This doesn't mean we don't make our students do hard things or do things they don't like.  It does mean that we approach those things with wisdom and consistency, not rigidity and fear.  We are all good at some things and not at others.  That's how God made us and we should encourage our children to pursue more deeply what academically motivates them, and allow that pursuit to be done with the passion God has given them for it, while still requiring what is needed in others subject matter to maintain balance and meet educational standards for your state/grade.  


Many of the above things I've named have their roots in fear based homeschooling.  Fear of failure, fear they won’t fit in with other kids, fear they won’t match up, fear you aren’t doing enough, fear your students will be behind, fear your child won’t be happy, fear they won't get what they would at public school (let's hope not!), fear they won’t have what others do, fear they won't get a scholarship or get into a particular University, and the list goes on.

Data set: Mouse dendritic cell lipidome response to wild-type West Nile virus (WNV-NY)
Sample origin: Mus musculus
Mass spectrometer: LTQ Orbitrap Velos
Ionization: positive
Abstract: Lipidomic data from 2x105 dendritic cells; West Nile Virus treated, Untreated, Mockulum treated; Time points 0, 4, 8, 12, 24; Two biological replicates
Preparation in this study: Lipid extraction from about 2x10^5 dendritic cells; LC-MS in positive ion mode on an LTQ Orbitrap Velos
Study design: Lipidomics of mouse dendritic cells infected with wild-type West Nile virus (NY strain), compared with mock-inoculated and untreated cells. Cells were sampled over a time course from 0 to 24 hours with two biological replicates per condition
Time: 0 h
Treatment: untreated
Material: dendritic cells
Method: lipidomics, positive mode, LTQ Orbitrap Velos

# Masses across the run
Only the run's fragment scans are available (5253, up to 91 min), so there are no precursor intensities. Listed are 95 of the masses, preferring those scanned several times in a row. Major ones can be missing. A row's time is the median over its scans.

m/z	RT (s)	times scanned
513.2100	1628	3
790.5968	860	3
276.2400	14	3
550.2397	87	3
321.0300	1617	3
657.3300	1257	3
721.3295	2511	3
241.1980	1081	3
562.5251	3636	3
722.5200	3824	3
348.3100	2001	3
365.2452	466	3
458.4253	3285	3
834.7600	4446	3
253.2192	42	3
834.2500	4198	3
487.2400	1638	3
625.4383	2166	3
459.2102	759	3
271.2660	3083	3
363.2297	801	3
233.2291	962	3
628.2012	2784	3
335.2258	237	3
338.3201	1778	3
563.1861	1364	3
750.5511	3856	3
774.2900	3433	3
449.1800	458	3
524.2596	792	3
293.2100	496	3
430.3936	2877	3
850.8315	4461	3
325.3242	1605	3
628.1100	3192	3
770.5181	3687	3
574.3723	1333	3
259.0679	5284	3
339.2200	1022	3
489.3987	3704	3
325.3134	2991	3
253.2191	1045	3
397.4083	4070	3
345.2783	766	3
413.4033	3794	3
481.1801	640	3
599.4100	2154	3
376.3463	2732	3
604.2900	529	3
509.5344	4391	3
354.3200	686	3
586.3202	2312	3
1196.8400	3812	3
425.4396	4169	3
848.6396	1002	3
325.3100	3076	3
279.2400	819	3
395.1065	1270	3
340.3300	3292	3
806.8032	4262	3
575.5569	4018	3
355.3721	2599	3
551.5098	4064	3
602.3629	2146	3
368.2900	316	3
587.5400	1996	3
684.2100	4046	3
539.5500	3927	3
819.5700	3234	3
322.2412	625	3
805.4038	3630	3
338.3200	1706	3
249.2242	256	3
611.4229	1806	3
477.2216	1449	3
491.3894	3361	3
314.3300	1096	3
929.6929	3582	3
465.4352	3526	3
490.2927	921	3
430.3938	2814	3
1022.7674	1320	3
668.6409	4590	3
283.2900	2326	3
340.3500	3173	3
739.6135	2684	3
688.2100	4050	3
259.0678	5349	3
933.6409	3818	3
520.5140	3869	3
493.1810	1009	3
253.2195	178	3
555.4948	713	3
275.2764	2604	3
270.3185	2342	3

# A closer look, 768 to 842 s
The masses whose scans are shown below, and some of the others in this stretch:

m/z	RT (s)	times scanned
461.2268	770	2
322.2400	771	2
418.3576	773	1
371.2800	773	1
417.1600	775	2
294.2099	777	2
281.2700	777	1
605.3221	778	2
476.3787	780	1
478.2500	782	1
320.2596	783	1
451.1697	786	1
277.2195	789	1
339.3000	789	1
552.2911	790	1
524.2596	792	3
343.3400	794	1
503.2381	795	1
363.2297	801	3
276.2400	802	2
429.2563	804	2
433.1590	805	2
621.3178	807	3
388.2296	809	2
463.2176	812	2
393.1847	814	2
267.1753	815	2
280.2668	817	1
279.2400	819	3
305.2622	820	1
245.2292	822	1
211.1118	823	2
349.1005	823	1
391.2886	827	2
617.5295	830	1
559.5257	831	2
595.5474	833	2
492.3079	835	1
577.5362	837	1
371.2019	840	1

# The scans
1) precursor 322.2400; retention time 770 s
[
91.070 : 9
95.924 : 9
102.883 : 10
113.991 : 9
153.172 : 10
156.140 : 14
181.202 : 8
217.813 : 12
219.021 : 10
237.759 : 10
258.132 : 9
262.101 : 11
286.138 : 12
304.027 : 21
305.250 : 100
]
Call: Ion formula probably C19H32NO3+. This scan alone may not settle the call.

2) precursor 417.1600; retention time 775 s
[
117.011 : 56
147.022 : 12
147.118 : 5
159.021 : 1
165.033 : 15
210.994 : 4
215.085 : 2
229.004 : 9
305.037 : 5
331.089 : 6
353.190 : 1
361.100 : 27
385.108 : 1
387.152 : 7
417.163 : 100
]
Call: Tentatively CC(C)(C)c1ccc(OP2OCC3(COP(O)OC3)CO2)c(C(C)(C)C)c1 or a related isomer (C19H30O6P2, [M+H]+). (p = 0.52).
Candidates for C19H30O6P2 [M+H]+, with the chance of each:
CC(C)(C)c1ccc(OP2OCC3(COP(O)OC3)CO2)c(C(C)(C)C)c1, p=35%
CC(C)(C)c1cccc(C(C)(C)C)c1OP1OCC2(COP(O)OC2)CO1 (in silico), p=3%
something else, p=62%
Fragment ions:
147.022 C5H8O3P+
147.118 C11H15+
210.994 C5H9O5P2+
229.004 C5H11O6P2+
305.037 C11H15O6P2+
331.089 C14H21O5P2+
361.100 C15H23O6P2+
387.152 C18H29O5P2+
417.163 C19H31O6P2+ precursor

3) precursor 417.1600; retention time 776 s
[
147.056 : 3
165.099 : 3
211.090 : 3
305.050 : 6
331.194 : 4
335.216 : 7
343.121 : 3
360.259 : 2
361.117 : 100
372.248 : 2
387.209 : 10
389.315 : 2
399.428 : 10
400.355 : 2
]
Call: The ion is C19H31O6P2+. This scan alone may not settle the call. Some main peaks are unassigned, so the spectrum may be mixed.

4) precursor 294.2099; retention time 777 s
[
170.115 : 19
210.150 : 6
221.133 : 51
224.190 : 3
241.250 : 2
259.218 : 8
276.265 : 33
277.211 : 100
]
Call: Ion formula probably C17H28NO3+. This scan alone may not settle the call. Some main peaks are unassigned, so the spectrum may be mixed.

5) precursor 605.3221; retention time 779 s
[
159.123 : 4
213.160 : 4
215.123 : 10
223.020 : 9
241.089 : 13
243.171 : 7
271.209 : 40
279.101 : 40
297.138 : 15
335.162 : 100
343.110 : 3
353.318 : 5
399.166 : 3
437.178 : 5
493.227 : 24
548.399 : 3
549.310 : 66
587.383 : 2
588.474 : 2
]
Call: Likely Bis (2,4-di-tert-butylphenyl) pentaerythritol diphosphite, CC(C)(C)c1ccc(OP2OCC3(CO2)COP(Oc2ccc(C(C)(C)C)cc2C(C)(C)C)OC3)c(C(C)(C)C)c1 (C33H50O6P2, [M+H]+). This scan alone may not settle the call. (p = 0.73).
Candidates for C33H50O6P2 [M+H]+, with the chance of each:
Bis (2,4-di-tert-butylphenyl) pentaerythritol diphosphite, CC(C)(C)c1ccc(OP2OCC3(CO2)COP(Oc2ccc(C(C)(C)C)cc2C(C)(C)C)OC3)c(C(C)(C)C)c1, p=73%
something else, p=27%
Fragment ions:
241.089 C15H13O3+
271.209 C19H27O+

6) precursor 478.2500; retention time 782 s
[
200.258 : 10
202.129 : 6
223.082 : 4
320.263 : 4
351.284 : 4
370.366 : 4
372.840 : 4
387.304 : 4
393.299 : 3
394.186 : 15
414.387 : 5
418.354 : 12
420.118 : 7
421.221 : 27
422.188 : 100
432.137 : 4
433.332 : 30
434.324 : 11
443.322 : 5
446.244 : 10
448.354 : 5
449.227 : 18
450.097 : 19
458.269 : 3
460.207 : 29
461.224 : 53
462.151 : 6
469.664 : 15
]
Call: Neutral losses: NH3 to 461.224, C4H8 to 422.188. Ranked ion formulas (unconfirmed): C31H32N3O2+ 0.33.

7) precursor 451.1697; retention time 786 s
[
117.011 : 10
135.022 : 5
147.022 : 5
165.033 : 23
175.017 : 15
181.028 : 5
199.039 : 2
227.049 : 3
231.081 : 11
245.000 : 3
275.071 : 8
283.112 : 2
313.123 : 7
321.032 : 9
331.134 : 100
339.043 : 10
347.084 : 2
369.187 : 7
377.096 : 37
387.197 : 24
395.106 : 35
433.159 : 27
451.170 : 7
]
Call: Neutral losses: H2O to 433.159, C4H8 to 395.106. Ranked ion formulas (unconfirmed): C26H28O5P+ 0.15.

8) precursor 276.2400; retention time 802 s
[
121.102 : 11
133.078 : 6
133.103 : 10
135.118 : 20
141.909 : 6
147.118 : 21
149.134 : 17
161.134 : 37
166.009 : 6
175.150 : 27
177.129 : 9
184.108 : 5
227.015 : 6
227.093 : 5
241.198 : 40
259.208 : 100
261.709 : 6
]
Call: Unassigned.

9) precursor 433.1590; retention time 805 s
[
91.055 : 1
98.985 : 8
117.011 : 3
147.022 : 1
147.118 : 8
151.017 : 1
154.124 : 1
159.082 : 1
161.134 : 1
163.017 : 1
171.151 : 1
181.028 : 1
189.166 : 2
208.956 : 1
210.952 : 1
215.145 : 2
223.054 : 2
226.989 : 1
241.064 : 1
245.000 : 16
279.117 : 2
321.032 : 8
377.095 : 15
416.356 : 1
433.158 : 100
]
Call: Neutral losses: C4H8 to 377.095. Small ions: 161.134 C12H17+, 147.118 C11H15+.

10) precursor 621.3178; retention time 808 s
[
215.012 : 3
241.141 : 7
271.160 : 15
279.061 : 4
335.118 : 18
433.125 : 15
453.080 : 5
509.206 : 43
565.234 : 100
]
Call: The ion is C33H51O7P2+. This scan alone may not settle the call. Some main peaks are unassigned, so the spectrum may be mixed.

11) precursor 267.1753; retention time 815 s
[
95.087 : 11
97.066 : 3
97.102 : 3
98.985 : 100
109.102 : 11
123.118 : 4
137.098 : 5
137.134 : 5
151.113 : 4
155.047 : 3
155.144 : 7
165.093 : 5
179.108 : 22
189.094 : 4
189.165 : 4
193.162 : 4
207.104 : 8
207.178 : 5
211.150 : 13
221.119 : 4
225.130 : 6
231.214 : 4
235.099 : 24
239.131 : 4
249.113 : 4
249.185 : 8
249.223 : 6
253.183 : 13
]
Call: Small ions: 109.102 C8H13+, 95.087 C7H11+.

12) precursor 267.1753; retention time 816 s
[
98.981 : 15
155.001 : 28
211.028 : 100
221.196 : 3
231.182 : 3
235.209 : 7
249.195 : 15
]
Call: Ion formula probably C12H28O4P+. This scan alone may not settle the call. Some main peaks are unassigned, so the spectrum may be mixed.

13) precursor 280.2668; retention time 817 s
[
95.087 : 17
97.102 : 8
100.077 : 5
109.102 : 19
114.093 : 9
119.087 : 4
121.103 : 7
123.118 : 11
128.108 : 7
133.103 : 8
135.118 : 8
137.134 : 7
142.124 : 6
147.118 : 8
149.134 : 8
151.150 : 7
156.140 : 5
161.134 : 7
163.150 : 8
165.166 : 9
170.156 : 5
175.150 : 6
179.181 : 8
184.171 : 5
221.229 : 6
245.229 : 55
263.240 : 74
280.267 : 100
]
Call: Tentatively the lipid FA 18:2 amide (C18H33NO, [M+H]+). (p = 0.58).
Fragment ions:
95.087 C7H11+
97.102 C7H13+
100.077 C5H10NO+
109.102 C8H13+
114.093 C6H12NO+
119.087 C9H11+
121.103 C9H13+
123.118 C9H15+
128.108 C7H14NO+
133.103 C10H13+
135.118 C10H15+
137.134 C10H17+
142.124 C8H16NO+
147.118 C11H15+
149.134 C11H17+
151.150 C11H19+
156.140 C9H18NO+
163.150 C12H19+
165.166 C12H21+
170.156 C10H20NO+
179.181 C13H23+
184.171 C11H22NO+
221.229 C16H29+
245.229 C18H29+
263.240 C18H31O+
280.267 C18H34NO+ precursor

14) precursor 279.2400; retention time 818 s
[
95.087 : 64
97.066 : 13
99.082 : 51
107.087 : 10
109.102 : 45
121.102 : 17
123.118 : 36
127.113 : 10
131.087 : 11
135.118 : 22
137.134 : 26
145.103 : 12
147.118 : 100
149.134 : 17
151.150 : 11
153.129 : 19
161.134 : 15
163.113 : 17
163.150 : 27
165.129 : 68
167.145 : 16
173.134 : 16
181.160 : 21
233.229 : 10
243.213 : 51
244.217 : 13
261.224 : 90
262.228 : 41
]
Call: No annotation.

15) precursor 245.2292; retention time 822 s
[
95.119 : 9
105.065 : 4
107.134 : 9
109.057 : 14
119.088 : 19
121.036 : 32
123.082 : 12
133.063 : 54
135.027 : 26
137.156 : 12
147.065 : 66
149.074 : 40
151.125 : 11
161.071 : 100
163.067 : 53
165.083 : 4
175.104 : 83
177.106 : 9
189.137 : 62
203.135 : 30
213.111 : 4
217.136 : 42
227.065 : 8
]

We have to remember that God is sovereign over the lives of our children and our homeschool.  God didn't hand homeschool control over to us completely.  We are a part of His plan for our children's lives but He has the plan.  We can't deny them what God has ordained for them.  If we are seeking His priorities and His wisdom for our homeschool and truly living to His standard and not the world's, our kids will be more than fine.  They will be better off.  I don't know about you, but I'm OK with my kids not fitting in the world if that means being addicted to electronics and having no virtues.

Finding Freedom

Now that we've identified some of the obstacles, lets identify some of the things we can do as homeschooling parents to find freedom and restfulness for ourselves and our children.